400 College Avenue - Lancaster, PA 17603-3393 Phone: (717) 291-3941
HOURS: Tuesday - Saturday from 10 a.m. to 5 p.m. & Sunday from 12 noon to 5 p.m.




COSMIC Mike's® Monthly Sky Calendar

` Planetary Roundup / Lunar Calendar

International Space Station Sightings / Clear Sky Clock / Grundy Observatory

For more astronomical news and events check out and like Cosmic Mike on Facebook.


Celestial Highlights

April 3 - Hyades star cluster

The Hyades star cluster is the nearest star cluster to our solar system. With binoculars or a telescope, observers can see the Moon pass through the Hydes star cluster during the evening hours.


April 14-15- Total Lunar Eclipse

People across North America will get to see a total eclipse of the Moon. The Earth will cast a shadow on the Moon, covering the Sun's light that usually illuminates the Moon. The Earth's shadow will make the Moon appear a dark red. The eclipse will start at 1:20 am EDT and continue until 5:33 am EDT. 

April 14-15 - Mars is closest to Earth

Mars will be at its closest to Earth for the year, the closest its been in 6 years. Mars will be only 57.4 million miles from Earth.
It can be viewed all night.


April 22 -Lyrid Meteor Shower

As the Earth passes through the tail of the comet Thatcher, the Lyrid meteor shower will make its annual appearance. The relatively weak Lyrid meteor shower peaks this morning at 3 AM, appearing around the constellation Lyra in the Northeast sky. Around 20 meteors per hour are expected.


Tonight's Sky video provided by the Space Telescope Science Institute      

 

Planetary Roundup

     Evening Planets:  Jupiter, Mars, Saturn
     Morning Planets:  Mars, Saturn, Venus

as of April 3 Mercury Venus Mars Jupiter Saturn
Constellation Aquarius Sagittarius Virgo Gemini Libra
Magnitude - 0.9 - 4.0 - 1.4 - 1.9 + 0.9
Direction Hidden East East Southwest East
Rises (EST) 6:13 AM 4:46 AM 6:46 PM 11:02 AM 9:43 PM
Sets (EST) 6:41 PM 3:52 PM 6:20 AM 1:51 AM 7:55 AM

 Sunset: 7:44 PM EDT                      Sunrise: 6:27 AM EDT

Apparent Magnitude (Mag.) is how bright an object will appear to us. Below are examples of magnitudes for some of the popular / well known objects in the sky to better give you a comparison as to how bright each of the planets will be.  The more negative the number the brighter the object.

Apparent Magnitude Reference Scale
    6.00                    Faintest our eyes alone can detect
    2.02                    North Star Polaris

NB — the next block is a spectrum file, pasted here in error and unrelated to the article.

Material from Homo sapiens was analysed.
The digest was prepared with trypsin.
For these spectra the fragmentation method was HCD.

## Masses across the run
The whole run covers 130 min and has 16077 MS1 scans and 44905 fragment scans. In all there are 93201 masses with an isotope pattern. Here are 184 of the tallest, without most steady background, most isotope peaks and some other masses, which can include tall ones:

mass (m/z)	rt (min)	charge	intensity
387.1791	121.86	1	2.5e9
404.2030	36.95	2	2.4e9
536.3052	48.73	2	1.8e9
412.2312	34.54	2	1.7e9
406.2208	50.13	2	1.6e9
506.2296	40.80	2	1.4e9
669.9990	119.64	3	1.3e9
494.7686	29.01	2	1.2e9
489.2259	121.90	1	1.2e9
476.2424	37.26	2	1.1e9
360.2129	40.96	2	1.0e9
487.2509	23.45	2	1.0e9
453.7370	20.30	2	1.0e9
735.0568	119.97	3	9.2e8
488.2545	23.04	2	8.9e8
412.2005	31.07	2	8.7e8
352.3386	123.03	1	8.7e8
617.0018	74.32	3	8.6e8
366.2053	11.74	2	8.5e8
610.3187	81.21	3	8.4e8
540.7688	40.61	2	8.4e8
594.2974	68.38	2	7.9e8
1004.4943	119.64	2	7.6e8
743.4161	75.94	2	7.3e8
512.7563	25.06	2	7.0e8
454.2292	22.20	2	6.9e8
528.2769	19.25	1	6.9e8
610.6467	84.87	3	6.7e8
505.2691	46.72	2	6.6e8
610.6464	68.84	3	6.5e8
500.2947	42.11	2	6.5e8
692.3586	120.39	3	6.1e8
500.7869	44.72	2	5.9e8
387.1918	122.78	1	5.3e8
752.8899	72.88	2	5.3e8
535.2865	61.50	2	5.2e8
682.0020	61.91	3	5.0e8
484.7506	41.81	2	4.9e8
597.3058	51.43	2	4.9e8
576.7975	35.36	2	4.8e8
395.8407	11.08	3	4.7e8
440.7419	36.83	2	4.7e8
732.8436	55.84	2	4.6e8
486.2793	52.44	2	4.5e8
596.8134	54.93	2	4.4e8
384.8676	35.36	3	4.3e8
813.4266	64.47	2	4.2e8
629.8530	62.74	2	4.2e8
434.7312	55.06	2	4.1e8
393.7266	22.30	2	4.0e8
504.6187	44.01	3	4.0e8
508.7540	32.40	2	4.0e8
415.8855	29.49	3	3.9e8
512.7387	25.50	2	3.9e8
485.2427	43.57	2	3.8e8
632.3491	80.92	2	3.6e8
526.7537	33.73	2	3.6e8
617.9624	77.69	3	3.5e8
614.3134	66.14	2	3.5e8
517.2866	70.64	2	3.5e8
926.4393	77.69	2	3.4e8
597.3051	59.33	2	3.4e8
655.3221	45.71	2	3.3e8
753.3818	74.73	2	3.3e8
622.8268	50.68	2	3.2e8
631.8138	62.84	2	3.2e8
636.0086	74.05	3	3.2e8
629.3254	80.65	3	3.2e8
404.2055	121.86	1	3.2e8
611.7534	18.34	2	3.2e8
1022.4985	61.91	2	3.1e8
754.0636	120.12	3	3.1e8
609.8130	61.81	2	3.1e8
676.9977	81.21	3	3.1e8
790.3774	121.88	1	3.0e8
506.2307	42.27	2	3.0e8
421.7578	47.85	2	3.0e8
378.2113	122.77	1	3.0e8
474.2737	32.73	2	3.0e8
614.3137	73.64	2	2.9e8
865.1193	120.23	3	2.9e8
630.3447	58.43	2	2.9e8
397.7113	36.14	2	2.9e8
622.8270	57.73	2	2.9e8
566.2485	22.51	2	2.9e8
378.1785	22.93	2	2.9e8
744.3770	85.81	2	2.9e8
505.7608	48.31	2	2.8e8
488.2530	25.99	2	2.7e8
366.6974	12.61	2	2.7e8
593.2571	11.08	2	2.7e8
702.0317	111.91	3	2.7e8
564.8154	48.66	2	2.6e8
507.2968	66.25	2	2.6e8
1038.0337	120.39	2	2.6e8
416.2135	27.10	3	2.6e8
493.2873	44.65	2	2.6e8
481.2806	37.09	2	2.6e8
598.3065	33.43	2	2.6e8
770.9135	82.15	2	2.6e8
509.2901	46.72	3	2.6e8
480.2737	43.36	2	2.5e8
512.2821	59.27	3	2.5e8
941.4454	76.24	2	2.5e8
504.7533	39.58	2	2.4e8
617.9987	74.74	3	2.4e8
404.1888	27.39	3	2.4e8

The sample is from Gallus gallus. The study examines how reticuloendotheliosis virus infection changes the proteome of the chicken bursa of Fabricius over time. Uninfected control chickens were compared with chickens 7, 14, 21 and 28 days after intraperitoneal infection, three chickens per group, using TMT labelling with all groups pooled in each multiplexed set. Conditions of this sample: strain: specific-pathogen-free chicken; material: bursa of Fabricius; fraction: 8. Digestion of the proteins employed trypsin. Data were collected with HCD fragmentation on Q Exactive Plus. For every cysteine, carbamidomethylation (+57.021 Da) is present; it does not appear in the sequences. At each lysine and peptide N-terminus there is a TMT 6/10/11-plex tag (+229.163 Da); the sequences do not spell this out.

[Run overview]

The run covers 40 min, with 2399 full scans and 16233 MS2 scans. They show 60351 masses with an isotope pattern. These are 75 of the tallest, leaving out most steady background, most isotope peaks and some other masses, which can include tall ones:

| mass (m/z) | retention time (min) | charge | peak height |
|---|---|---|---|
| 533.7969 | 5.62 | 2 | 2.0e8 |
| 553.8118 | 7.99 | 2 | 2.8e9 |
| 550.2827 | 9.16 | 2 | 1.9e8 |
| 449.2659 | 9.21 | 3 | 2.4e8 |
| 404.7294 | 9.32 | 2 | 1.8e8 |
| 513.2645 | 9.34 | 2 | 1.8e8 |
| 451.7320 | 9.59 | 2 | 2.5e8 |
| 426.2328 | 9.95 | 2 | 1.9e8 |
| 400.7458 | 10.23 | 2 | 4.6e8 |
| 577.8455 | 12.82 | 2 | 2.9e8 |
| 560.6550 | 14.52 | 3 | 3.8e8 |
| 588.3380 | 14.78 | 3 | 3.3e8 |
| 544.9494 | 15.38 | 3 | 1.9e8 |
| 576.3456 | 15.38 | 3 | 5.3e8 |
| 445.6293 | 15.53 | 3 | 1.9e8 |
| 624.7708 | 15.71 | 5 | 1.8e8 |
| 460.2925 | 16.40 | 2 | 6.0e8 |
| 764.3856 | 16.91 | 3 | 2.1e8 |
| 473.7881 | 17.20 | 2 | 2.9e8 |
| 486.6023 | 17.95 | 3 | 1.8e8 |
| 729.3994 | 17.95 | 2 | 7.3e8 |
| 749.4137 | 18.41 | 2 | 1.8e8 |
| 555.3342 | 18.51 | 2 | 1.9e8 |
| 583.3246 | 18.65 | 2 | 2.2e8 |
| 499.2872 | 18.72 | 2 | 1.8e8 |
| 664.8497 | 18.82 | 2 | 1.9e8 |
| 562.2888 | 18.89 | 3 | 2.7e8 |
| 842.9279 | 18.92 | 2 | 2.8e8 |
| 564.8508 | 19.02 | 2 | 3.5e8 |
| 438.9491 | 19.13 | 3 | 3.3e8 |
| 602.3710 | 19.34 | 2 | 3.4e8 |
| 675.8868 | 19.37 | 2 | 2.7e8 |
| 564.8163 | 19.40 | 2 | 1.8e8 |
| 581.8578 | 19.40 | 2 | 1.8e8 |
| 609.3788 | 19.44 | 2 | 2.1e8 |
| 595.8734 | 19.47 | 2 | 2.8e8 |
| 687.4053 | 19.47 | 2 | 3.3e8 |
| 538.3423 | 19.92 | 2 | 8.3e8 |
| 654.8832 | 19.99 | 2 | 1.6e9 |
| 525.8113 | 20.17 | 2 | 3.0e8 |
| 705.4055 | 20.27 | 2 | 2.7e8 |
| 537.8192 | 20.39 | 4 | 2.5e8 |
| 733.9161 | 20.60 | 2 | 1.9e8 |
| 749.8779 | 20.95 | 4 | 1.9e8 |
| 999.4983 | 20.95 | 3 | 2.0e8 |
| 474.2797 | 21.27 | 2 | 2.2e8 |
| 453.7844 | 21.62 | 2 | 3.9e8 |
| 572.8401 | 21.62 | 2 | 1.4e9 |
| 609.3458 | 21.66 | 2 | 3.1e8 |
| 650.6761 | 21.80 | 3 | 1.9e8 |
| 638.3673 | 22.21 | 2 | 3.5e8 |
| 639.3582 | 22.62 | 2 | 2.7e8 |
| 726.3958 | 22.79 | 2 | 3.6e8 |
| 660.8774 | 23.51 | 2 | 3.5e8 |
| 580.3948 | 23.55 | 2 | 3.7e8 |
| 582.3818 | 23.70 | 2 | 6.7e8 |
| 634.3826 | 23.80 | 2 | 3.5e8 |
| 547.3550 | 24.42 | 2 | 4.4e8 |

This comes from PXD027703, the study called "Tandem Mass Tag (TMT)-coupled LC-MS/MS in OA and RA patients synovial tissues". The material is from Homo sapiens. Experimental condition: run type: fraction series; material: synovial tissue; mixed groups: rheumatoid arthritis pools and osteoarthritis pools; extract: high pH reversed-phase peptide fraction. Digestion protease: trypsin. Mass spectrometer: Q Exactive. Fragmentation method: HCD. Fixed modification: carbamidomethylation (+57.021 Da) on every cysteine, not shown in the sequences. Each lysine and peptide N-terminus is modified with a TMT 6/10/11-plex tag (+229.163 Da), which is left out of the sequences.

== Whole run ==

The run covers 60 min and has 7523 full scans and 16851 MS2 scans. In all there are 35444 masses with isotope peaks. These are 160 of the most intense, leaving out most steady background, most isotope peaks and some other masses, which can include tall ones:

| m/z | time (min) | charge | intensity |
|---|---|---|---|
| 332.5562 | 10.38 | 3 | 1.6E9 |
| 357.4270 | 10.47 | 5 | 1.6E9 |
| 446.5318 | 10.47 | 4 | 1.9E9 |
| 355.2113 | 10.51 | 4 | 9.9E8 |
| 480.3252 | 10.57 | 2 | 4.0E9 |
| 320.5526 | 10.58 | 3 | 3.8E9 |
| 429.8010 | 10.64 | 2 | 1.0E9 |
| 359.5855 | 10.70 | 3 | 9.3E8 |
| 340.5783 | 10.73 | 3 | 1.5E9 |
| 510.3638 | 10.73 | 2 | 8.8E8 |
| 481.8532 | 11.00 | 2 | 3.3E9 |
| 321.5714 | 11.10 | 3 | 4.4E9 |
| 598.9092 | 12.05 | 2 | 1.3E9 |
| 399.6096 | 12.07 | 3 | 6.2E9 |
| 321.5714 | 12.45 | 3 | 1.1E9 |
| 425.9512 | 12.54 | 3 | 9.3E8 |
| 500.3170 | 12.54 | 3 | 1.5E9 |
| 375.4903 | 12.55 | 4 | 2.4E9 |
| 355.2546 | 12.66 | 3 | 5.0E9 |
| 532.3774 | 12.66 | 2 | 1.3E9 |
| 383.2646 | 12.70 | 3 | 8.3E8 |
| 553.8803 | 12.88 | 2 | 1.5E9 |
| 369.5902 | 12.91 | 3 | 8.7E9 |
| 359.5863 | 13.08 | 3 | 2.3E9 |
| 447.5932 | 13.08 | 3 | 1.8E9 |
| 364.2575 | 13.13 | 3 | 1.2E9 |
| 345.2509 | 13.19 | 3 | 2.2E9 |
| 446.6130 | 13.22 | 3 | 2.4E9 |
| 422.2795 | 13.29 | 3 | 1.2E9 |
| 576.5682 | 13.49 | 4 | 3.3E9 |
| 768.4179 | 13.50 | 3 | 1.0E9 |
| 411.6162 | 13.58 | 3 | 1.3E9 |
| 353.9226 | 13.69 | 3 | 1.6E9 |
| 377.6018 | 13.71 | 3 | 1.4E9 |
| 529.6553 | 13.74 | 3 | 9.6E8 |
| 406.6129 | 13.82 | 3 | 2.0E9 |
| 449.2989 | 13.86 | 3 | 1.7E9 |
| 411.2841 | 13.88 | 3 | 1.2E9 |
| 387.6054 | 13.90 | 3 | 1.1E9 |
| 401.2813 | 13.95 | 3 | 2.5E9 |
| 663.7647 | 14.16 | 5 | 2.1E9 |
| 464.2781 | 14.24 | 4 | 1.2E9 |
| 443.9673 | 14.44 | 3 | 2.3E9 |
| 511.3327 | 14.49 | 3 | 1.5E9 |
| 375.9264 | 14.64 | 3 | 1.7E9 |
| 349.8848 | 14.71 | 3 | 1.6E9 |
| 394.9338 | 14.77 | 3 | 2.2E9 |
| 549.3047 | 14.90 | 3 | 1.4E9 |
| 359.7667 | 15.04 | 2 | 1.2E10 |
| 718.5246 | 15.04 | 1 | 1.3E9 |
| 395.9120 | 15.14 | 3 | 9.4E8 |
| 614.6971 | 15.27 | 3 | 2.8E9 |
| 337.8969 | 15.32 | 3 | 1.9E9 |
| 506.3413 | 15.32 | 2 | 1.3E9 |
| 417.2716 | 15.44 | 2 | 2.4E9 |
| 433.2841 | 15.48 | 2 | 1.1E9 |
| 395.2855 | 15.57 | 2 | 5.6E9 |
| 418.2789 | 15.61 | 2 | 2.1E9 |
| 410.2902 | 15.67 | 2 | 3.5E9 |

0.58                    Star Betelgeuse of Orion the Hunter
    - 1.46                  Star Sirius of Canis Major the Big Dog, brightest star in night sky
    - 12.6                  Full Moon
    - 26.7                  Sun

 

Lunar Calendar

 

 

First Quarter Moon - April 7

Full Moon
-
April 15

Last Quarter MoonApril 22

New Moon - April 29



 

    

Lunar Encounters

April 6- The Moon shines near Jupiter  (after sunset)

April 14 -The full Moon shines near Mars (after sunset)

April 17 - Saturn shines very near to the Moon  (before sunrise)

April 25 - The waxing crescent Moon shines to the upper right of Venus  (before sunrise)

 

International Space Station Sightings

Did you know that you can spot the International Space Station from your very own backyard without the aid of a telescope?  Click on the icon for listing for the Lancaster, PA area.

Or visit the following for additonal ISS sightings: 

Heavens Above (need to log in as guest or can create your own user account to save your location settings)

NASA Human Space Flight (only provides predictions representing 2 weeks at a time)

NASA Spot the Station (sign up for email reminders for when the space station will pass overhead for your location)

When is the ISS visible?

March 9 through April 4 - visible during MORNING hours

April 4 through April 25 - visible during EVENING hours

April 26 through May 12 - not visible

 

Clear Sky Clock

At a glance, this astronomer's forecast shows when it will be cloudy or clear for up to two days.  It's a prediction of when Lancaster, PA will have good weather for astronomical observing.   Click on the actual clear sky chart for detailed information in how to read it.  For example, dark blue for cloud cover means clear skies but there is more to good observing conditions than just cloud cover.

 

 

 Franklin & Marshall College's Grundy Observatory

  • Open every third Monday of each month, weather permitting.
  • Observing starts at sunset
  • Open to the public, FREE admission


Next public observing session: Monday, April 21

For information regarding Grundy's public observing session please visit http://fandm.edu/x11609.xml

For current information as to whether the observatory will be open or closed, please visit https://www.facebook.com/GrundyObservatory on the day of the public observing session.

Directions to the Grundy Observatory

The Grundy observatory is located on Baker Campus off of Harrisburg Pike.

  • From Harrisburg Pike turn onto President Avenue.
  • Head south on President.
  • Turn right onto Hillcrest, toward Lancaster Country Day School.
  • Continue to Wilson Drive (first stop sign), turn right. 
  • Go north on Wilson to the very end of the street, where you see a chain link fence and gate ahead of you.
  • Drive through the gate and keep going until you see the observatory.  Parking is available beside the building.  If lot is full additional parking is available just pass the gate on the right.